As the secondary market leader, Fannie Mae's critical role in providing a steady stream of mortgage funds to lenders across the country is complemented by new technologies that make the process of buying a home quicker, easier and less expensive. They have developed automated systems that lenders are using nationwide -- which allows many of their home-buying customers to get approved for a mortgage loan more quickly and affordably than ever before.


Fannie Mae provides DU or DO for automated approvals, otherwise known as Desktop Underwriter or Desktop Originator.

If the loan does not get approved as conforming, often you will get a Expanded Approval Level 1, 2, 3 or 4.  The rate may be a bit higher, but you can get a loan.

Freddie Mac or Federal Home Loan Mortgage Corporation (FHLMC)

Freddie Mac is a stockholder-owned corporation chartered by Congress in 1970 to create a continuous flow of funds to mortgage lenders in support of homeownership and rental housing. Freddie Mac purchases mortgages from lenders and packages them into securities that are sold to investors. By doing so, they ultimately provide homeowners and renters with lower housing costs and better access to home financing.

Since the Great Depression, federal support for housing has been an enduring public policy objective. Even in the late 1960s, interest rates varied widely from city to city across the country. The mortgage market was unpredictable, and loans were sometimes hard to get. Neither government nor private banking interests could address the nation's housing finance needs alone.

When Congress created Freddie Mac's charter in 1970, it set a clear mission for FHLMC: stabilize the nation's mortgage markets and expand opportunities for homeownership and affordable rental housing.

Over the past 30 years, Freddie Mac has accomplished this and more. They have done so not by making individual mortgage loans to consumers, but rather by ensuring that there is a continuous flow of funds to mortgage lenders. As a secondary market for mortgage loans, Freddie Mac purchases mortgages from lenders across the country and packages them into securities that can be sold to investors. Through this securitization process, they ultimately provide low- to middle-income homeowners and renters with lower housing costs and better access to home financing.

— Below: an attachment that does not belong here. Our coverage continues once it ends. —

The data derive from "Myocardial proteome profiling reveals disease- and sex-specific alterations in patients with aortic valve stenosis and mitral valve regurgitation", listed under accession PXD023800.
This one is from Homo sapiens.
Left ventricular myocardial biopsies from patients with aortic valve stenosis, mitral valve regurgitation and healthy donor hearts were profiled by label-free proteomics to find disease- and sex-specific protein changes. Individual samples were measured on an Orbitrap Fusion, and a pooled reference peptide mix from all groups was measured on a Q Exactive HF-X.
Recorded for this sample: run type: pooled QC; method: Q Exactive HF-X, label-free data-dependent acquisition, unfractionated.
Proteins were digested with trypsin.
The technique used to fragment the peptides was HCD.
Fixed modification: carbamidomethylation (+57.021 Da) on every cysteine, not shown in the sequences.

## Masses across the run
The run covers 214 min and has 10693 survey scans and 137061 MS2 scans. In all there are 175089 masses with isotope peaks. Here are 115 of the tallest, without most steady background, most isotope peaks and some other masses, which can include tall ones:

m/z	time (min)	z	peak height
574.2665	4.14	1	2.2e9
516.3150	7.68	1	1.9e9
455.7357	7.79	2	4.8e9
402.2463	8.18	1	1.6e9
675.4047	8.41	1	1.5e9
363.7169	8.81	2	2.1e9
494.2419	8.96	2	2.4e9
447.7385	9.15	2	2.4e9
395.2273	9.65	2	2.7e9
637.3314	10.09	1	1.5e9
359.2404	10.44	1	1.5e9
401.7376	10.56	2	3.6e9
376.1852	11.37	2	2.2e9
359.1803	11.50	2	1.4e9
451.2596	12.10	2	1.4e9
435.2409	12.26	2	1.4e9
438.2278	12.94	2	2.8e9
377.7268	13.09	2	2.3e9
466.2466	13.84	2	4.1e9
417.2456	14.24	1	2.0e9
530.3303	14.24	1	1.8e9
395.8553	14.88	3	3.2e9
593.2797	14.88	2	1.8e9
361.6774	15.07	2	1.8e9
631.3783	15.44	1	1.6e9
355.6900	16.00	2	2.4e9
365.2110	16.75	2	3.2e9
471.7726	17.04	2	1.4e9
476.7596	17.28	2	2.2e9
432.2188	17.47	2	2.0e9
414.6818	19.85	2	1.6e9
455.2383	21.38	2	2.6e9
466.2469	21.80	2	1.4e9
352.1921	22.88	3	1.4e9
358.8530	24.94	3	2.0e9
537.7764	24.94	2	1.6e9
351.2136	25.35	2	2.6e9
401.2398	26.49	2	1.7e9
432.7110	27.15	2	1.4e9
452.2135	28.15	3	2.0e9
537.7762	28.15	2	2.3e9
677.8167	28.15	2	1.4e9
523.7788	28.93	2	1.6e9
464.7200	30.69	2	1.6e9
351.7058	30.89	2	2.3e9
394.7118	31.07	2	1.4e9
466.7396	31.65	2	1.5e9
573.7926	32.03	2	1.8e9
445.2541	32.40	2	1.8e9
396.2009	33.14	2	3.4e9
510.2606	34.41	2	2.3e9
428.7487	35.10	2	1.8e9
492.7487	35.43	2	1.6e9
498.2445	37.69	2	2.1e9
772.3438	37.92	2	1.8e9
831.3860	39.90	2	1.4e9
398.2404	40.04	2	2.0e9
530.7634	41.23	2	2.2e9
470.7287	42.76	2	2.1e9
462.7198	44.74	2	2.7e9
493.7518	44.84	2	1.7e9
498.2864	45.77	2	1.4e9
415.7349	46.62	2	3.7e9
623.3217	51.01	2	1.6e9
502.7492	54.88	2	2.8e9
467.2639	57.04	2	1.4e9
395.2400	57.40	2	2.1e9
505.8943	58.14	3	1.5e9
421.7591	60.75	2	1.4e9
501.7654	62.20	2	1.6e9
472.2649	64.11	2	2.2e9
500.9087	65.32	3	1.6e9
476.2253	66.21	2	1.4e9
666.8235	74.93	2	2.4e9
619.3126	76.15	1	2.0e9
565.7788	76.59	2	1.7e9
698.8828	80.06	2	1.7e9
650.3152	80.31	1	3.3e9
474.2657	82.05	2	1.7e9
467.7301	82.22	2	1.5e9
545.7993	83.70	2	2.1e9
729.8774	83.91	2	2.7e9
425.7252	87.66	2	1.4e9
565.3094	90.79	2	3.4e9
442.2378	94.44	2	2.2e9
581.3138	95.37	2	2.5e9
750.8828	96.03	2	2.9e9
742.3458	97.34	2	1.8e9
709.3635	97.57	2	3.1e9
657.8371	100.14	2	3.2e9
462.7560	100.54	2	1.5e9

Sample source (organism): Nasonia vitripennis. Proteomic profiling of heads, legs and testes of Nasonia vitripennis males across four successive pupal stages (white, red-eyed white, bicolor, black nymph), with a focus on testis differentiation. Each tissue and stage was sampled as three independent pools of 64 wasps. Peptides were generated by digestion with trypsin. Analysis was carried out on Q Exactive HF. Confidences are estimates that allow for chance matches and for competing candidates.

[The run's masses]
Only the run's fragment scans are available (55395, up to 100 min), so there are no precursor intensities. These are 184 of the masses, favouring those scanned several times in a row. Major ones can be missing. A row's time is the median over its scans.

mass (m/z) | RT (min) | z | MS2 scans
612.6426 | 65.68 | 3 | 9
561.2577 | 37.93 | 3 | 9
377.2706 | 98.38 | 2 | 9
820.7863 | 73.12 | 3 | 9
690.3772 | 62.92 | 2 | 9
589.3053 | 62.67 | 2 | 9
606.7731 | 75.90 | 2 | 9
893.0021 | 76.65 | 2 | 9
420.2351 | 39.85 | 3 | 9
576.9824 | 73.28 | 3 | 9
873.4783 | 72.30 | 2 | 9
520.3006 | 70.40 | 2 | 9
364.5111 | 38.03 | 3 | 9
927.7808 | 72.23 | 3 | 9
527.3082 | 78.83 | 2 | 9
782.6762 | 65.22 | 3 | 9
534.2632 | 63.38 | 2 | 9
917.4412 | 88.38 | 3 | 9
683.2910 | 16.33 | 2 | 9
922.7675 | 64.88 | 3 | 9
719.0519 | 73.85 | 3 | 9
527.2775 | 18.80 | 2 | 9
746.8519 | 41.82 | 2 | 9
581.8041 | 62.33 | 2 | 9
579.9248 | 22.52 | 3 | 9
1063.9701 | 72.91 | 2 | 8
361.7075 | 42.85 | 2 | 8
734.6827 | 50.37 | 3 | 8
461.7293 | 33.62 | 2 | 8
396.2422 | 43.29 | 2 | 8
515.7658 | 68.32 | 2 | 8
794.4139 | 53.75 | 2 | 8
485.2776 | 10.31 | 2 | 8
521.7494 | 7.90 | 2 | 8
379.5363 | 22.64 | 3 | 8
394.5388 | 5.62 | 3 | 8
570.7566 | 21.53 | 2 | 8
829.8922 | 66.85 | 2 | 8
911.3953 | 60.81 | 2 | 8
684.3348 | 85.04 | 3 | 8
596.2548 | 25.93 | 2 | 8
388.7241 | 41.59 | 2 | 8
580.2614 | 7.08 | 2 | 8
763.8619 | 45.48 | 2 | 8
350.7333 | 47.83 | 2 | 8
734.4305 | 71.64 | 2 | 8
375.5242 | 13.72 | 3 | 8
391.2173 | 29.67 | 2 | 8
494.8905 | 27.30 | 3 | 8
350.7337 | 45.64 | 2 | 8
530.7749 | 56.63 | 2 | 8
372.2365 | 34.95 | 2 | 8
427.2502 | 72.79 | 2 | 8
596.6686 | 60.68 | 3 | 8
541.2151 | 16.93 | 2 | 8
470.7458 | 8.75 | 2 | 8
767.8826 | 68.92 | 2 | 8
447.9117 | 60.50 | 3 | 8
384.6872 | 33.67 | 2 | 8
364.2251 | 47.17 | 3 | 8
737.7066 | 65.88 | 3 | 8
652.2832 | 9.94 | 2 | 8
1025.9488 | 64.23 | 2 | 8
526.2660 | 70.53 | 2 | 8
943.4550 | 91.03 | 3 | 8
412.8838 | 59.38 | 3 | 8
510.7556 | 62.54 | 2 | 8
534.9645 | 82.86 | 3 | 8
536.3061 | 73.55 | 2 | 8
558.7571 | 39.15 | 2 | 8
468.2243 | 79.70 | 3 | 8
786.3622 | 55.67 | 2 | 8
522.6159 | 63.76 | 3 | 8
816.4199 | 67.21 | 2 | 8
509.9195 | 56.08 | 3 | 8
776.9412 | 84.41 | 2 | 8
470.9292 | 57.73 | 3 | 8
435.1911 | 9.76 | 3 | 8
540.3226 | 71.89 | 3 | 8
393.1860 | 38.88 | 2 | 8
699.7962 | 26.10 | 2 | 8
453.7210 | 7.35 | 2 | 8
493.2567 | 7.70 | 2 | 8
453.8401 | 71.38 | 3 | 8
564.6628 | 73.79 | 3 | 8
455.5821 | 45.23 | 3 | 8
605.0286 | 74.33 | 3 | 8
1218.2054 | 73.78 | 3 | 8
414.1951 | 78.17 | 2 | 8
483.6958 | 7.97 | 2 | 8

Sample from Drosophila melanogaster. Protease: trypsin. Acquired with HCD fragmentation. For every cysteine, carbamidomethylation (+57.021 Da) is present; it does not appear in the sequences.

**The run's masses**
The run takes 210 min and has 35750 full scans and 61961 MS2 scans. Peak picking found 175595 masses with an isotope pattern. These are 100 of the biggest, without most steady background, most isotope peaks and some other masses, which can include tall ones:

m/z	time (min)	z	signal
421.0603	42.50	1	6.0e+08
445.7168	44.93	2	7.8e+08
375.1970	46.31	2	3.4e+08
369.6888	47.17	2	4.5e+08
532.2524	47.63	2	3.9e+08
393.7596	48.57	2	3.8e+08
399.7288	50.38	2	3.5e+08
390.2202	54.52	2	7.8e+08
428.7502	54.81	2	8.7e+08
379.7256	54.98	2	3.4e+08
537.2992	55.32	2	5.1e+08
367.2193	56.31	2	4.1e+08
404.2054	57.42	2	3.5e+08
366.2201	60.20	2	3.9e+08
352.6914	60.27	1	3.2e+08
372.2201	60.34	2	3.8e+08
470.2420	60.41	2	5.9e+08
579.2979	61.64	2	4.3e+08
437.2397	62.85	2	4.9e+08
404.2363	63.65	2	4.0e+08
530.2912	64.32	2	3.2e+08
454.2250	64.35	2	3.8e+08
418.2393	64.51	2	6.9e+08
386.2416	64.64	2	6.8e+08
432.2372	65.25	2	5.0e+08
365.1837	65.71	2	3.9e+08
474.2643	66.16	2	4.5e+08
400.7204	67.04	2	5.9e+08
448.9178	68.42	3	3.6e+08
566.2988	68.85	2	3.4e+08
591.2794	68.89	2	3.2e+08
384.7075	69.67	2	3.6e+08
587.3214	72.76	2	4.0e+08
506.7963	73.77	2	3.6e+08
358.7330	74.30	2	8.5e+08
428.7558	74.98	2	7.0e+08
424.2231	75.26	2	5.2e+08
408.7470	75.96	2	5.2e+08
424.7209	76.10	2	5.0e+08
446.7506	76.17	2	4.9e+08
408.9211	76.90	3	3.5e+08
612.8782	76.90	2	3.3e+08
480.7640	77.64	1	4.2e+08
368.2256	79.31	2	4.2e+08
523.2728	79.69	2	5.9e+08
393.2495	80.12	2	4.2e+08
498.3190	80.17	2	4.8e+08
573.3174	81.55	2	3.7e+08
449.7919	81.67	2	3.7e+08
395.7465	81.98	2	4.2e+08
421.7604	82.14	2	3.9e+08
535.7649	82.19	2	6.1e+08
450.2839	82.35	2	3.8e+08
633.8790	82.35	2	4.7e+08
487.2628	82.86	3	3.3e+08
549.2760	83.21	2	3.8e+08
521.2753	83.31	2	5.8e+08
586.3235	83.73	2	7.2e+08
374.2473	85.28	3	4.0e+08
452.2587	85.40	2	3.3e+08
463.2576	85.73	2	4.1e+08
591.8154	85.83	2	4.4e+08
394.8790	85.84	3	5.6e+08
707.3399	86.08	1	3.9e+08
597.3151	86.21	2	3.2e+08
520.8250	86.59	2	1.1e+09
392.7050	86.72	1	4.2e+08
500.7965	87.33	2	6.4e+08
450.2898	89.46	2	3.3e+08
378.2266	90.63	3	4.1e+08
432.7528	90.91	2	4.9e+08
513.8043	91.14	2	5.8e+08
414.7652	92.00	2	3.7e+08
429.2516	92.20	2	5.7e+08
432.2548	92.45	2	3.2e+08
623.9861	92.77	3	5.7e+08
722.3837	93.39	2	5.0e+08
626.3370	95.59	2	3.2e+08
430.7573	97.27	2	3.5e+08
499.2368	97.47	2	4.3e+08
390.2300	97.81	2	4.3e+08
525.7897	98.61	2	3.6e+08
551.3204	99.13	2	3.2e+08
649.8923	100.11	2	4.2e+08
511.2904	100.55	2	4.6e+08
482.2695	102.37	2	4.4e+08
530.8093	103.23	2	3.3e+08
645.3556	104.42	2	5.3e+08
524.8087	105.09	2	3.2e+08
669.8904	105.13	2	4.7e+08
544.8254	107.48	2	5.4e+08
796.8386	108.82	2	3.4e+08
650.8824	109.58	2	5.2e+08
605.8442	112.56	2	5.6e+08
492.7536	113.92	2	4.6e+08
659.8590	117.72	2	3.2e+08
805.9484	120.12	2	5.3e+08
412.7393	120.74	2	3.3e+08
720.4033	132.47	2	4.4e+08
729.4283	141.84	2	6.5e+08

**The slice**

In addition to financing housing through securitization, Freddie Mac invests directly in mortgages. This investment is made possible by their ability to raise money to purchase mortgage assets by selling bonds to investors throughout the world. By providing investors with another means to indirectly invest in mortgages on homes within the United States, they provide families with even more affordable mortgage financing.

The combination of a Congressional charter and private-market discipline has allowed FHLMC to bring increased efficiency, stability and affordability to the market in all economic conditions.

Freddie Mac's Congressional charter forms the foundation of their business and the ideals that power their mission. The charter lays the framework for their business lines, shapes the products they bring to market and drives the services they provide to the nation's housing and mortgage industry.

Over the last 30 years, Freddie Mac has:

  • helped increase the homeownership rate in America to record levels

  • lowered mortgage rates, saving homeowners interest payments and reducing apartment rents

  • made home mortgage credit readily available, eliminating regional disparities

  • expanded the variety of mortgage loan products available

  • used technology to reduce the time and costs of obtaining mortgage loans

  • attracted investors from national and global capital markets to support America's future mortgage lending needs


Consumers' lives are better because they've been able to help them become homeowners and renters of affordable, quality housing. Homeownership in America has reached 67% today.

Freddie Mac's charter — and the mission set out for Freddie Mac by Congress — powers their drive to bring new mortgage products to the market, and to use innovation and technology to continue simplifying the mortgage process. The goal is simple: to open more doors for more people than ever before.


Freddie Mac provides Loan Prospector or LP for automated approvals.  If the loan is not approved as conforming, you may get an A- (or A minus) approval.